Oh, and one other wrinkle, by the way – the tenants can’t see or communicate with the restless spirits of the late tenants in these places…but Miko can. (A silly duck lamp, a gift from Miko’s childhood, serves as the indicator of when spirits are present.) Which has resulted in her having very little communication or relationships with living people – not that she minds all that much. The life of being a nomadic medium of sorts seems to suit her, thank you very much.

Things seem to change radically for Miko, however, with the latest two “hauntings” she’s had to deal with. The first is the spirit of a goofy dead punk-rocker named Kimihiko (Kiyohiko Shibukawa), who slit his wrists in the bathtub of one of the places that Miko is ‘laundering’ (and his injuries make for a gross if hysterically funny Tim Burtonesque sight gag).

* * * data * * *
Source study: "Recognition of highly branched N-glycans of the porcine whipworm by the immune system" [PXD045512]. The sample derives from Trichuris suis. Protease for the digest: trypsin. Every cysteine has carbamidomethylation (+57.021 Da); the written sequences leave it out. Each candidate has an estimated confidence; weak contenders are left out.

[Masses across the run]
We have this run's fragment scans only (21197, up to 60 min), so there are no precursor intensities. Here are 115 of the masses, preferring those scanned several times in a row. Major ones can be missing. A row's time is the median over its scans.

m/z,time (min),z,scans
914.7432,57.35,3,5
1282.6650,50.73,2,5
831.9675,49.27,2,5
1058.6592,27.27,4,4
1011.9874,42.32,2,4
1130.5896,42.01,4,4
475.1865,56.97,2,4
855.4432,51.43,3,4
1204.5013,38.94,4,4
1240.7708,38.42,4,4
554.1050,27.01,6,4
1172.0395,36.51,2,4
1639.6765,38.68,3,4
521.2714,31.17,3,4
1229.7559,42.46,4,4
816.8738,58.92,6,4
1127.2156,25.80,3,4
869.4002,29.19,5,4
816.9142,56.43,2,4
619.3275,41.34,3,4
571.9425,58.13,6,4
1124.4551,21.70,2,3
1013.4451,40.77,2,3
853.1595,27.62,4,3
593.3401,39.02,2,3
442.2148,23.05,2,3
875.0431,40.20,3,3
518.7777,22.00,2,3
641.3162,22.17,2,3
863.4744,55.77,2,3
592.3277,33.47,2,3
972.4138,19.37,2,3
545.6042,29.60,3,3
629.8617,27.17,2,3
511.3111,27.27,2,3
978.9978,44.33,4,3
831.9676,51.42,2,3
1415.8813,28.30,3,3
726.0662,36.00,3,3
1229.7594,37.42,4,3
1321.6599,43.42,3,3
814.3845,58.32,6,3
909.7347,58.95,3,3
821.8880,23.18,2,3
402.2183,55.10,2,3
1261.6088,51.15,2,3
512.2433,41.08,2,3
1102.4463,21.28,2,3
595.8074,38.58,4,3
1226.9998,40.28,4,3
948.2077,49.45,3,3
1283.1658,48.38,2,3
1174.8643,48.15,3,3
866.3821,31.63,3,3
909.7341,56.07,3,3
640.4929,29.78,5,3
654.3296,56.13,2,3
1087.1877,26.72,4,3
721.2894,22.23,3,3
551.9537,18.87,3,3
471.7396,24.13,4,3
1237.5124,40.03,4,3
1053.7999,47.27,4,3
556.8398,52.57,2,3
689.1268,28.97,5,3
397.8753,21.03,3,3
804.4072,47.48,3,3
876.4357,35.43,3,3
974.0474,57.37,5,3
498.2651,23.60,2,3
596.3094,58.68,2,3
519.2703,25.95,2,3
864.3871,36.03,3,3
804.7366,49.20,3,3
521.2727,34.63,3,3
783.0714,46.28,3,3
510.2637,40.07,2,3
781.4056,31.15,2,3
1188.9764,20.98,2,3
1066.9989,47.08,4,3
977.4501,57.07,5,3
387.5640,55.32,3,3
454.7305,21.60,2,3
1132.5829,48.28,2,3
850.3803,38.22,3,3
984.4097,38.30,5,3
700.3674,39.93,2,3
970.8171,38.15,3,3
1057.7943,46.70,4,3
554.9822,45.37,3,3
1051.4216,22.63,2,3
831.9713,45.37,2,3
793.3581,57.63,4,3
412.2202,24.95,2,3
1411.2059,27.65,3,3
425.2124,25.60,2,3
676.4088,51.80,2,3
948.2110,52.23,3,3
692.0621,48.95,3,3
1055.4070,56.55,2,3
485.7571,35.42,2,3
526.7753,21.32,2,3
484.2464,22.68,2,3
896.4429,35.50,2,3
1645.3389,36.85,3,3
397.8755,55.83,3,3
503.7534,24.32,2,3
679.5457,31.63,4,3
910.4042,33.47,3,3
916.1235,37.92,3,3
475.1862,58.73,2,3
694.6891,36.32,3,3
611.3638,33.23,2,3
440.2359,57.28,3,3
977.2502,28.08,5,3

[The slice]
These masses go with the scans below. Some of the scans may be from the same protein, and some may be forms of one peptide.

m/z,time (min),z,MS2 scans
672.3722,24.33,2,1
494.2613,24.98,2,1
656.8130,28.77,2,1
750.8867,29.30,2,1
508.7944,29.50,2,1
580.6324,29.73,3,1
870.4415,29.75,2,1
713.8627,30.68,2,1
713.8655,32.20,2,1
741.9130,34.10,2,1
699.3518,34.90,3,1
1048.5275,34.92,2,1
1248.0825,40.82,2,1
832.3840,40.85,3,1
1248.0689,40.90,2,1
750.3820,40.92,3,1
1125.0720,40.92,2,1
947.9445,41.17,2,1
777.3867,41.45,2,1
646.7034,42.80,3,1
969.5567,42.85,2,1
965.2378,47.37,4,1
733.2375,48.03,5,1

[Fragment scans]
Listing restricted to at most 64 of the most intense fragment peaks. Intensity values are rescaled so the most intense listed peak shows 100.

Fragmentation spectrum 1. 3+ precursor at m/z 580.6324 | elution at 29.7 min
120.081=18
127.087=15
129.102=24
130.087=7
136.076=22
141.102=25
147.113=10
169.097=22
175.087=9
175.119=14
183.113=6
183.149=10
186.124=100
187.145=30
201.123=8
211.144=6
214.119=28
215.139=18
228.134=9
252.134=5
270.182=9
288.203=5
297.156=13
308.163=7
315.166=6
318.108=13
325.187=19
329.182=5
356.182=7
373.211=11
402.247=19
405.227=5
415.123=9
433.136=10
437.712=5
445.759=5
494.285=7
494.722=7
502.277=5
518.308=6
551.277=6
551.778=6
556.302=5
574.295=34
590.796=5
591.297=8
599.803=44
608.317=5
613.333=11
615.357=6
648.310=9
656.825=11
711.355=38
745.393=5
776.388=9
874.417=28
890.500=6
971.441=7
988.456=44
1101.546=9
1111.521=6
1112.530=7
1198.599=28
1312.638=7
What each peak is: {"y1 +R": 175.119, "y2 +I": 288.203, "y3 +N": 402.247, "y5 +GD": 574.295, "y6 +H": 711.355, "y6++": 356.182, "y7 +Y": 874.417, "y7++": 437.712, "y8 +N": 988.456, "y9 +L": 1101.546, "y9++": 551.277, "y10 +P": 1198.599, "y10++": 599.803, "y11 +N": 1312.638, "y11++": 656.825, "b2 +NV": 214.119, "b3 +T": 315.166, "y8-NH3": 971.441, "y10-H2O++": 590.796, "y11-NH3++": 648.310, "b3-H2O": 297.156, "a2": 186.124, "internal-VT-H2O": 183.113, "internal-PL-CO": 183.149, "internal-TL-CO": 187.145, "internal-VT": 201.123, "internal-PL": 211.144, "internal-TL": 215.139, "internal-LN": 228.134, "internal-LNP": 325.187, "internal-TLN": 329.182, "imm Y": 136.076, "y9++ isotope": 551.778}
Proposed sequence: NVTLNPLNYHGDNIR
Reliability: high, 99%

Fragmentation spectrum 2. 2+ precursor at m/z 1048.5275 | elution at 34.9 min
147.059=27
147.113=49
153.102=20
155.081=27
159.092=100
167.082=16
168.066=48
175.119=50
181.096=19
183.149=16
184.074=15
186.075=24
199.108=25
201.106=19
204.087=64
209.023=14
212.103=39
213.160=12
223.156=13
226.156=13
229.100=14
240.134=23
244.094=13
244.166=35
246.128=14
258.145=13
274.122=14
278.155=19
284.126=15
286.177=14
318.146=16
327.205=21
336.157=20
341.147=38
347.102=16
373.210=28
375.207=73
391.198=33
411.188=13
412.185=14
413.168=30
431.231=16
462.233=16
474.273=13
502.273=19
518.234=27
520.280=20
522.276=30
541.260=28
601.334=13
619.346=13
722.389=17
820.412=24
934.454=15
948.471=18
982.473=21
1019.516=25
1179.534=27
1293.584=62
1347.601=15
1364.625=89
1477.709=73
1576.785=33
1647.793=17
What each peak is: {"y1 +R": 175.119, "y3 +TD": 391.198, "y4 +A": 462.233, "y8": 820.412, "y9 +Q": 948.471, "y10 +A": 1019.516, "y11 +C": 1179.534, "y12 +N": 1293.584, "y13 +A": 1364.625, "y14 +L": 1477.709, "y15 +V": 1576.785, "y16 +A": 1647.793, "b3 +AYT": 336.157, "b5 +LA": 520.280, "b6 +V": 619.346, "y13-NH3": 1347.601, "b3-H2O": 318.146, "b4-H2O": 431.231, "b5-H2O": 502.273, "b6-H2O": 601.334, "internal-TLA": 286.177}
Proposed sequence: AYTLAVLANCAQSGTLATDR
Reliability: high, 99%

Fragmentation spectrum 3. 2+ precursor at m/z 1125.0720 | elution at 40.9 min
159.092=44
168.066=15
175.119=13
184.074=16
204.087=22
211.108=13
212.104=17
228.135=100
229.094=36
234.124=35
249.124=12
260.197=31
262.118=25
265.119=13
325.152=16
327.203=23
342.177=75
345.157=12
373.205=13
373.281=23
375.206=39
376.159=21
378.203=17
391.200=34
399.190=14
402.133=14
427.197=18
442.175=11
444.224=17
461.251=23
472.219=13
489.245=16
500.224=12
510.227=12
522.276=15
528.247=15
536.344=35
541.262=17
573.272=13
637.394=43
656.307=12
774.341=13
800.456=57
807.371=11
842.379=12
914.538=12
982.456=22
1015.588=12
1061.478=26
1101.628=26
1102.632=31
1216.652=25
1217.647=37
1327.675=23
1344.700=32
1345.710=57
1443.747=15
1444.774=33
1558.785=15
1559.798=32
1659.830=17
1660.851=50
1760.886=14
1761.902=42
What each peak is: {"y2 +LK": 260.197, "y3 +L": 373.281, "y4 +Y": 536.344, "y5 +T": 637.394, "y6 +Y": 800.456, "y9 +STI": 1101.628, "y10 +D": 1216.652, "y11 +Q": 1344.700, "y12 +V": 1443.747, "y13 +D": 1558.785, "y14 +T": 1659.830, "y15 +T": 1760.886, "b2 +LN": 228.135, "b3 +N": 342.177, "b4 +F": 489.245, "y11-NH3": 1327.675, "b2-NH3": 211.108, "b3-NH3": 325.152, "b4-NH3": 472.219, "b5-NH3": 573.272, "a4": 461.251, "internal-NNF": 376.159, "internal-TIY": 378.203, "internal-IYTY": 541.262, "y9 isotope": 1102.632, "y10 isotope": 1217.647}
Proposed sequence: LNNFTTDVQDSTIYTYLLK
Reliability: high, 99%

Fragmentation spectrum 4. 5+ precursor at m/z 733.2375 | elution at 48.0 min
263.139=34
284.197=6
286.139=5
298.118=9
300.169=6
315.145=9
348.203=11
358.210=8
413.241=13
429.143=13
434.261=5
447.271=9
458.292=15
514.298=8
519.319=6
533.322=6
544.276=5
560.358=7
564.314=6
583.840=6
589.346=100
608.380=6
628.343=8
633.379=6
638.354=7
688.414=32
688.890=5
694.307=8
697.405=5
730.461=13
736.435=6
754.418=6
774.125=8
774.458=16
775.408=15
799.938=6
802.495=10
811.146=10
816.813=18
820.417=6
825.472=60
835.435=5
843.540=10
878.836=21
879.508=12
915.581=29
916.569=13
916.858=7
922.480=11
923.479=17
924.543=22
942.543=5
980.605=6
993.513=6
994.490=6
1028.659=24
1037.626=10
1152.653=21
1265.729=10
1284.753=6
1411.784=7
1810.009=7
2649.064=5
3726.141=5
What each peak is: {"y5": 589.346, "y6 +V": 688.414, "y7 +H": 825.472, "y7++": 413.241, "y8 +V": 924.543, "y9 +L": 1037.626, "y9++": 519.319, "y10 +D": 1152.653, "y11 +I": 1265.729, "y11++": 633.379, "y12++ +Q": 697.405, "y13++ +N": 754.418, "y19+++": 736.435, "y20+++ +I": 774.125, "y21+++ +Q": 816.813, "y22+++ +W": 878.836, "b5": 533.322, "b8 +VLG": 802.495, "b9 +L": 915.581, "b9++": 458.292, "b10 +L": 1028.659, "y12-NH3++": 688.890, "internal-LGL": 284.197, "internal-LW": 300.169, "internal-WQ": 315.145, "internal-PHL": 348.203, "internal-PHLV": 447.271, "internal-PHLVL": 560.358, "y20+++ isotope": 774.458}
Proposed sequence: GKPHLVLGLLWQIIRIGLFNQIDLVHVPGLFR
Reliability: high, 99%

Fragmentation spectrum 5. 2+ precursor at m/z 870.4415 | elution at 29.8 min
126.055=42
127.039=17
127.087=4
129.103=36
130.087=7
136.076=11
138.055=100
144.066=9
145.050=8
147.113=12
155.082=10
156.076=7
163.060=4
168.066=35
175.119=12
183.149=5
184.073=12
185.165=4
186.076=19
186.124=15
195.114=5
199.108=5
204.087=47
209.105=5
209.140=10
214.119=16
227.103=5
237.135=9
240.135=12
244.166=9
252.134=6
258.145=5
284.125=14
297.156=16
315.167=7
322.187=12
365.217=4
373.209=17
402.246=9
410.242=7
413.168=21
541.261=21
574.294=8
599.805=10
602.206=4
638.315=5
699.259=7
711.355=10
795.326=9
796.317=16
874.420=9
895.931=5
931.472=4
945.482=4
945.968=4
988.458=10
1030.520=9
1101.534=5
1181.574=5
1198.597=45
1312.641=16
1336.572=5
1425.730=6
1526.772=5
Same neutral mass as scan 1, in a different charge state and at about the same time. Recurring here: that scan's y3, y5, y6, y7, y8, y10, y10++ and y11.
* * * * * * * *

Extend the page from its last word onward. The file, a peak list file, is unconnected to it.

The second and more serious case is the next apartment, which finds Miko dealing with something she hasn’t before: a murder victim. The ghost in question here is that of Yuki Chikamoto (Kaoru Mitsumune), an office worker who threw herself into cosplay and social media in her off-hours. It’s her gruesome murder (shown mostly offscreen) that opens the movie and her style of haunting that’s closest to what we’ve come to expect in J-horror films like The Grudge and The Ring. But even that is handled with a lighter-than-expected touch by Katagiri.

Miko’s encounters with the murdered ghost of Yuki also brings Yuki’s next-door neighbor Akito (Kentaro) into her orbit. Guilt-ridden by his lack of concern for his former neighbor, grocery store manager Akito has no plans to make the same mistake twice, and in spite of his awkwardness around her, remains determined to get to know Miko a bit better, even though she herself is sworn not to break the number one commandment of her ‘job’, which is “no fraternization with the neighbors.”